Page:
Oblique facial clefts, also known as Tessier clefts, are severe orofacial clefts, the genetic basis of which is poorly understood. Human genetics studies revealed that disruption in SPECC1L resulted in oblique facial clefts, demonstrating that oblique facial cleft malformation has a genetic basis. An important step toward innovation in treatment of oblique facial clefts would be improved understanding of its genetic pathogenesis. The authors exploit the zebrafish model to elucidate the function of SPECC1L by studying its homolog, specc1lb.
Gene and protein expression analysis was carried out by reverse-transcriptase polymerase chain reaction and immunohistochemistry staining. Morpholino knockdown, mRNA rescue, lineage tracing and terminal deoxynucleotidyl transferase-mediated dUTP nick end-labeling assays were performed for functional analysis.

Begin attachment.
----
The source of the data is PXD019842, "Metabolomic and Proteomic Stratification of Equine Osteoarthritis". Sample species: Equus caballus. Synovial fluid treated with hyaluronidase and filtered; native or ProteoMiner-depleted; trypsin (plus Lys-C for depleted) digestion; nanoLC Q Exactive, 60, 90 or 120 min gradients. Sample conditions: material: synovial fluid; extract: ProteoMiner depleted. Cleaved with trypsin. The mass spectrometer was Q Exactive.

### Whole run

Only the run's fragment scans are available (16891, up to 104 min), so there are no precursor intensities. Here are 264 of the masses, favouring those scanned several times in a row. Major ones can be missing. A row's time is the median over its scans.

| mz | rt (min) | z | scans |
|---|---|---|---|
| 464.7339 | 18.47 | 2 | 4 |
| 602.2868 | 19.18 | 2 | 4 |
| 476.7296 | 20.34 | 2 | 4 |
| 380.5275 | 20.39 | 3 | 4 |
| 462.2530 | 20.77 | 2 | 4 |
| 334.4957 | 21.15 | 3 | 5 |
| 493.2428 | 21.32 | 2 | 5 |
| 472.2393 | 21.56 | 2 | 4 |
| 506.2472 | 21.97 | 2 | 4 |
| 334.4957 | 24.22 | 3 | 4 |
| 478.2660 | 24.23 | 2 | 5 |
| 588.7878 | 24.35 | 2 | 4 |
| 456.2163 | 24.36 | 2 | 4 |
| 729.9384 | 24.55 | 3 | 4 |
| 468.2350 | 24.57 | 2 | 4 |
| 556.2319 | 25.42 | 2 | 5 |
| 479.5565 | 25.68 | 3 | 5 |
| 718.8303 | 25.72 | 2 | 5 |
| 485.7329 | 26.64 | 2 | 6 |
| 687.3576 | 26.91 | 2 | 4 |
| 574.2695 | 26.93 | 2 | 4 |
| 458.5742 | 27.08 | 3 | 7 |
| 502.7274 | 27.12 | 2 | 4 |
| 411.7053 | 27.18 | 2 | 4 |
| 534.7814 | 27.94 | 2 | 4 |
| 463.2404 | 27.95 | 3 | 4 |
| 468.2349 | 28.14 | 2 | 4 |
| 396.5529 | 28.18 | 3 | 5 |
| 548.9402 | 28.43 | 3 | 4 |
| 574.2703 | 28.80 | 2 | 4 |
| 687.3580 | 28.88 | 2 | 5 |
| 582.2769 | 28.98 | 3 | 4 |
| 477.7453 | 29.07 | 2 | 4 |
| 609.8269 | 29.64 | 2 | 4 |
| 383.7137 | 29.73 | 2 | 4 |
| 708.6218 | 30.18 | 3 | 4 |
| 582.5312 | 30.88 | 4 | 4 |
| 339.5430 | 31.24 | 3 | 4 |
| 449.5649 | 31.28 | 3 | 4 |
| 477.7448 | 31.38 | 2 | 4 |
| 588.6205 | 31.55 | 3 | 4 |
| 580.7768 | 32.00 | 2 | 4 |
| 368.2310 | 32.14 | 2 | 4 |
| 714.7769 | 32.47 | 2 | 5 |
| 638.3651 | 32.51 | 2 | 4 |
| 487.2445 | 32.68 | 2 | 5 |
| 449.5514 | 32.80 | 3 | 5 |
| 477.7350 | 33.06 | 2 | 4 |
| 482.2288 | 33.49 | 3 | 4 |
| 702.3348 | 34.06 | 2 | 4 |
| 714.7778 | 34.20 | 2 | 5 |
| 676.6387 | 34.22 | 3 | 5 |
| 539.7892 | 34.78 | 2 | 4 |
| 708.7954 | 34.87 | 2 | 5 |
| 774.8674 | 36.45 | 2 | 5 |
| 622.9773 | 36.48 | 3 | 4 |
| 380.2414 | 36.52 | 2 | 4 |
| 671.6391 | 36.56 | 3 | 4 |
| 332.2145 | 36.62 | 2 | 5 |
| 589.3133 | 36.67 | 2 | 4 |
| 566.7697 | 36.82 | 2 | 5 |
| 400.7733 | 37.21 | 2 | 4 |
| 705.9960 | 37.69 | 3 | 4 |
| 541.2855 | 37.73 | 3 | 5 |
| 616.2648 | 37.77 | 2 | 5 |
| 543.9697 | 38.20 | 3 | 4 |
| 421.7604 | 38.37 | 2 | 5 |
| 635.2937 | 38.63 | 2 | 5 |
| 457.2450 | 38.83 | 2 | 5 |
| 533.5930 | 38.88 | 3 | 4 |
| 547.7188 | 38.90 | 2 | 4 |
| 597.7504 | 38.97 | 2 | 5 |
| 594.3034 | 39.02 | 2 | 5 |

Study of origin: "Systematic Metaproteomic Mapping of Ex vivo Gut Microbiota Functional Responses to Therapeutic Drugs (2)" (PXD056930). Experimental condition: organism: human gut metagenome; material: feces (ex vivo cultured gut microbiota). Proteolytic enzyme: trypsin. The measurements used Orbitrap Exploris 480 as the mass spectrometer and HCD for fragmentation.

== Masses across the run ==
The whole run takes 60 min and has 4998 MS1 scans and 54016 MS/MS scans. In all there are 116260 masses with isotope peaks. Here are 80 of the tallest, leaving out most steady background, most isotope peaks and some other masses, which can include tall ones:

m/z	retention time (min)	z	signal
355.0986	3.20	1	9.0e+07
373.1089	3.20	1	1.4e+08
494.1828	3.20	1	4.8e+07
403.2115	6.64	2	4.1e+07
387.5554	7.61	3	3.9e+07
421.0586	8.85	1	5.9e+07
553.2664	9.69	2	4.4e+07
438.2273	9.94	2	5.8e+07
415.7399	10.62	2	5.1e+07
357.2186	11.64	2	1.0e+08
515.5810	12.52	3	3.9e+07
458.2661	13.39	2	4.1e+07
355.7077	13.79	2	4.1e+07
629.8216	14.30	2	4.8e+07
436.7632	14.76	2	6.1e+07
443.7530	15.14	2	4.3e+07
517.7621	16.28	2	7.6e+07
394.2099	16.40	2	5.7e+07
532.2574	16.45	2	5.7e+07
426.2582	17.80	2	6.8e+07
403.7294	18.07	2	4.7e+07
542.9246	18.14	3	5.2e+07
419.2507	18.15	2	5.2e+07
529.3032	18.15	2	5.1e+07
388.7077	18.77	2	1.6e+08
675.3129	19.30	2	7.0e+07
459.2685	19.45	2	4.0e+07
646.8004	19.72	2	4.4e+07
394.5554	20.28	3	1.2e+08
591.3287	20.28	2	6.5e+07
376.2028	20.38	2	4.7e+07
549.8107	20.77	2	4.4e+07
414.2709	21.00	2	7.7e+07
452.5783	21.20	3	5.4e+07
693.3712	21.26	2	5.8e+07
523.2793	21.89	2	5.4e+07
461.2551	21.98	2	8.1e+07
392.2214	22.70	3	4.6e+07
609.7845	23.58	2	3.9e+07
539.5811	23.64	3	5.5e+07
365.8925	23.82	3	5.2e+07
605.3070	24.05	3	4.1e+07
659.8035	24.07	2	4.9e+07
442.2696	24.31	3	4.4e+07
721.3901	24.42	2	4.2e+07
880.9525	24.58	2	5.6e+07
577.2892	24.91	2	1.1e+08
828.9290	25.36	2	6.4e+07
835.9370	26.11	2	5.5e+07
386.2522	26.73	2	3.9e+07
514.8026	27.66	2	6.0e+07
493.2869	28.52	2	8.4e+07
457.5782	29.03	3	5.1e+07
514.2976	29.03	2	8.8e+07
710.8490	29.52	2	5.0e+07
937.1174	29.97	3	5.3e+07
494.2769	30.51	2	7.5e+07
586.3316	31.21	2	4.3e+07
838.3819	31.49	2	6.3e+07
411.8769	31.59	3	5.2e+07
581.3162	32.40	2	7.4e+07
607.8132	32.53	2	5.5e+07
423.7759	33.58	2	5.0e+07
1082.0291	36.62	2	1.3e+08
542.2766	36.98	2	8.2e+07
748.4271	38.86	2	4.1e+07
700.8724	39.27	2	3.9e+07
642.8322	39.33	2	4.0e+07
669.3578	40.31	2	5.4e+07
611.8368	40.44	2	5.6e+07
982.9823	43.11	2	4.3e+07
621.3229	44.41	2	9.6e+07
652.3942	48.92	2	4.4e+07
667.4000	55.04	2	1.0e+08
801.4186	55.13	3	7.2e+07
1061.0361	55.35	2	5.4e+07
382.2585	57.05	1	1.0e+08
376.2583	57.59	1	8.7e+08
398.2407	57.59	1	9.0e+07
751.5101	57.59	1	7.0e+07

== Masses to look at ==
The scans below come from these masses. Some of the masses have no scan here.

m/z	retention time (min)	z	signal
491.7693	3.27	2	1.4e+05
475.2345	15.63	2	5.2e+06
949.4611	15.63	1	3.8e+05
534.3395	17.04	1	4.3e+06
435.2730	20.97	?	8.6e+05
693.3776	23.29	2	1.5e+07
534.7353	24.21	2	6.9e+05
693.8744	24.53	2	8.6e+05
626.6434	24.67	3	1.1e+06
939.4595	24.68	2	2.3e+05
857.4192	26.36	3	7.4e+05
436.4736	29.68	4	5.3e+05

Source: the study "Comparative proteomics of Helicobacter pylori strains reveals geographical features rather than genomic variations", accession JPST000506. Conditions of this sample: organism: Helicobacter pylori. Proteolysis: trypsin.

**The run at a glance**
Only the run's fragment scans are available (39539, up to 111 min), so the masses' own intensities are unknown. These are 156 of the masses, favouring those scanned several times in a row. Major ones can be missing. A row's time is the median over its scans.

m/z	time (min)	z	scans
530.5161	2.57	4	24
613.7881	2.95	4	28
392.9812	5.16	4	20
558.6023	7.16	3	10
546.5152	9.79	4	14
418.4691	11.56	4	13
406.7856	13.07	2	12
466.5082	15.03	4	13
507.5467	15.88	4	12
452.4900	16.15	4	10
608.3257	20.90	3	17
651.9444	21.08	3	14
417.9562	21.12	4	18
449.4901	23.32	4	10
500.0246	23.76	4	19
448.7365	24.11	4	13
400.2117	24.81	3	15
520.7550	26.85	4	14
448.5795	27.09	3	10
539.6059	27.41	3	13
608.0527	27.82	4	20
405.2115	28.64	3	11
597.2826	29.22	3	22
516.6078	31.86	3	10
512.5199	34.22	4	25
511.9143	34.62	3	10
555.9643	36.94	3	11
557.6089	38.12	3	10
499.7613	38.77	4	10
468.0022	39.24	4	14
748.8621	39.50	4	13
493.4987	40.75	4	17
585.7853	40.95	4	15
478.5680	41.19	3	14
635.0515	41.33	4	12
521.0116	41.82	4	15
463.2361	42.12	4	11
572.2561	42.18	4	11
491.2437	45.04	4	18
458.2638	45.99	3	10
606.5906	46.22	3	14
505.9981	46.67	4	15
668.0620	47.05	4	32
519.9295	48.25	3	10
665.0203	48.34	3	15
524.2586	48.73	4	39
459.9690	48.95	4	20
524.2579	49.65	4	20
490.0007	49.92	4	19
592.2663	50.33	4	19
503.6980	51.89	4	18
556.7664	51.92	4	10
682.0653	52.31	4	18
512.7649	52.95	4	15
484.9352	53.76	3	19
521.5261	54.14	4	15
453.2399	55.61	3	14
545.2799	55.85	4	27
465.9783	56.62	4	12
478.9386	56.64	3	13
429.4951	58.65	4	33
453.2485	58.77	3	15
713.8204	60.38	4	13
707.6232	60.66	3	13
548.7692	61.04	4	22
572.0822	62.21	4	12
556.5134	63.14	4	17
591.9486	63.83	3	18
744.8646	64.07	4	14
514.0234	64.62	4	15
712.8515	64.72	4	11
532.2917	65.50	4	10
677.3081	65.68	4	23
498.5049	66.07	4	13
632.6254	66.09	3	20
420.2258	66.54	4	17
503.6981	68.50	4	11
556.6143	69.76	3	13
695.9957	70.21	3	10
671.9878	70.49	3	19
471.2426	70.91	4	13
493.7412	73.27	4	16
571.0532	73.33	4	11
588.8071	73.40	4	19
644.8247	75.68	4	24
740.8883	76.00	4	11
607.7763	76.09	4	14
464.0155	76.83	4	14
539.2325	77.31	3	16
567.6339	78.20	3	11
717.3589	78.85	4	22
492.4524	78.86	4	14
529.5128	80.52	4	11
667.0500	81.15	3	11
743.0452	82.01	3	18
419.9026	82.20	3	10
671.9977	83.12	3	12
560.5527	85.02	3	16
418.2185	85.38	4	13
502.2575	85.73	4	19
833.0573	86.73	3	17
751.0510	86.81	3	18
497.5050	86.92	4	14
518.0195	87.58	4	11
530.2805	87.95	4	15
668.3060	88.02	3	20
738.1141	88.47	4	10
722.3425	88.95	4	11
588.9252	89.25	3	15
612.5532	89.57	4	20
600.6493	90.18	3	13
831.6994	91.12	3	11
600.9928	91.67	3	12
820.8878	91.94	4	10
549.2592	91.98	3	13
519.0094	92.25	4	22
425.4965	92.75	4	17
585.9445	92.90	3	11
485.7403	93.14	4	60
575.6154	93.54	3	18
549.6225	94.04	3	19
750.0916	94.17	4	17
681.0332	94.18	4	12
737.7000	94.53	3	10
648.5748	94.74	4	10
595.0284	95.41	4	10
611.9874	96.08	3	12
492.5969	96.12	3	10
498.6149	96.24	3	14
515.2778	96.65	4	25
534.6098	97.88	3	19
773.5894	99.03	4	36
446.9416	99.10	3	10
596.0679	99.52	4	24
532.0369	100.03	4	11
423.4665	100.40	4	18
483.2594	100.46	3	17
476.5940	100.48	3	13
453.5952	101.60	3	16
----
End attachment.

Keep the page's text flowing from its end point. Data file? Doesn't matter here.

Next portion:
Expression of specc1lb was detected in epithelia juxtaposed to chondrocytes. Knockdown of specc1lb resulted in bilateral clefts between median and lateral elements of the ethmoid plate, structures analogous to the frontonasal process and the paired maxillary processes. Lineage tracing analysis revealed that cranial neural crest cells contributing to the frontonasal prominence failed to integrate with the maxillary prominence populations. Cells contributing to lower jaw structures were able to migrate to their destined pharyngeal segment but failed to converge to form mandibular elements.
These results demonstrate that specc1lb is required for integration of frontonasal and maxillary elements and convergence of mandibular prominences. The authors confirm the role of SPECC1L in orofacial cleft pathogenesis in the first animal model of Tessier cleft, providing morphogenetic insight into the mechanisms of normal craniofacial development and oblique facial cleft pathogenesis.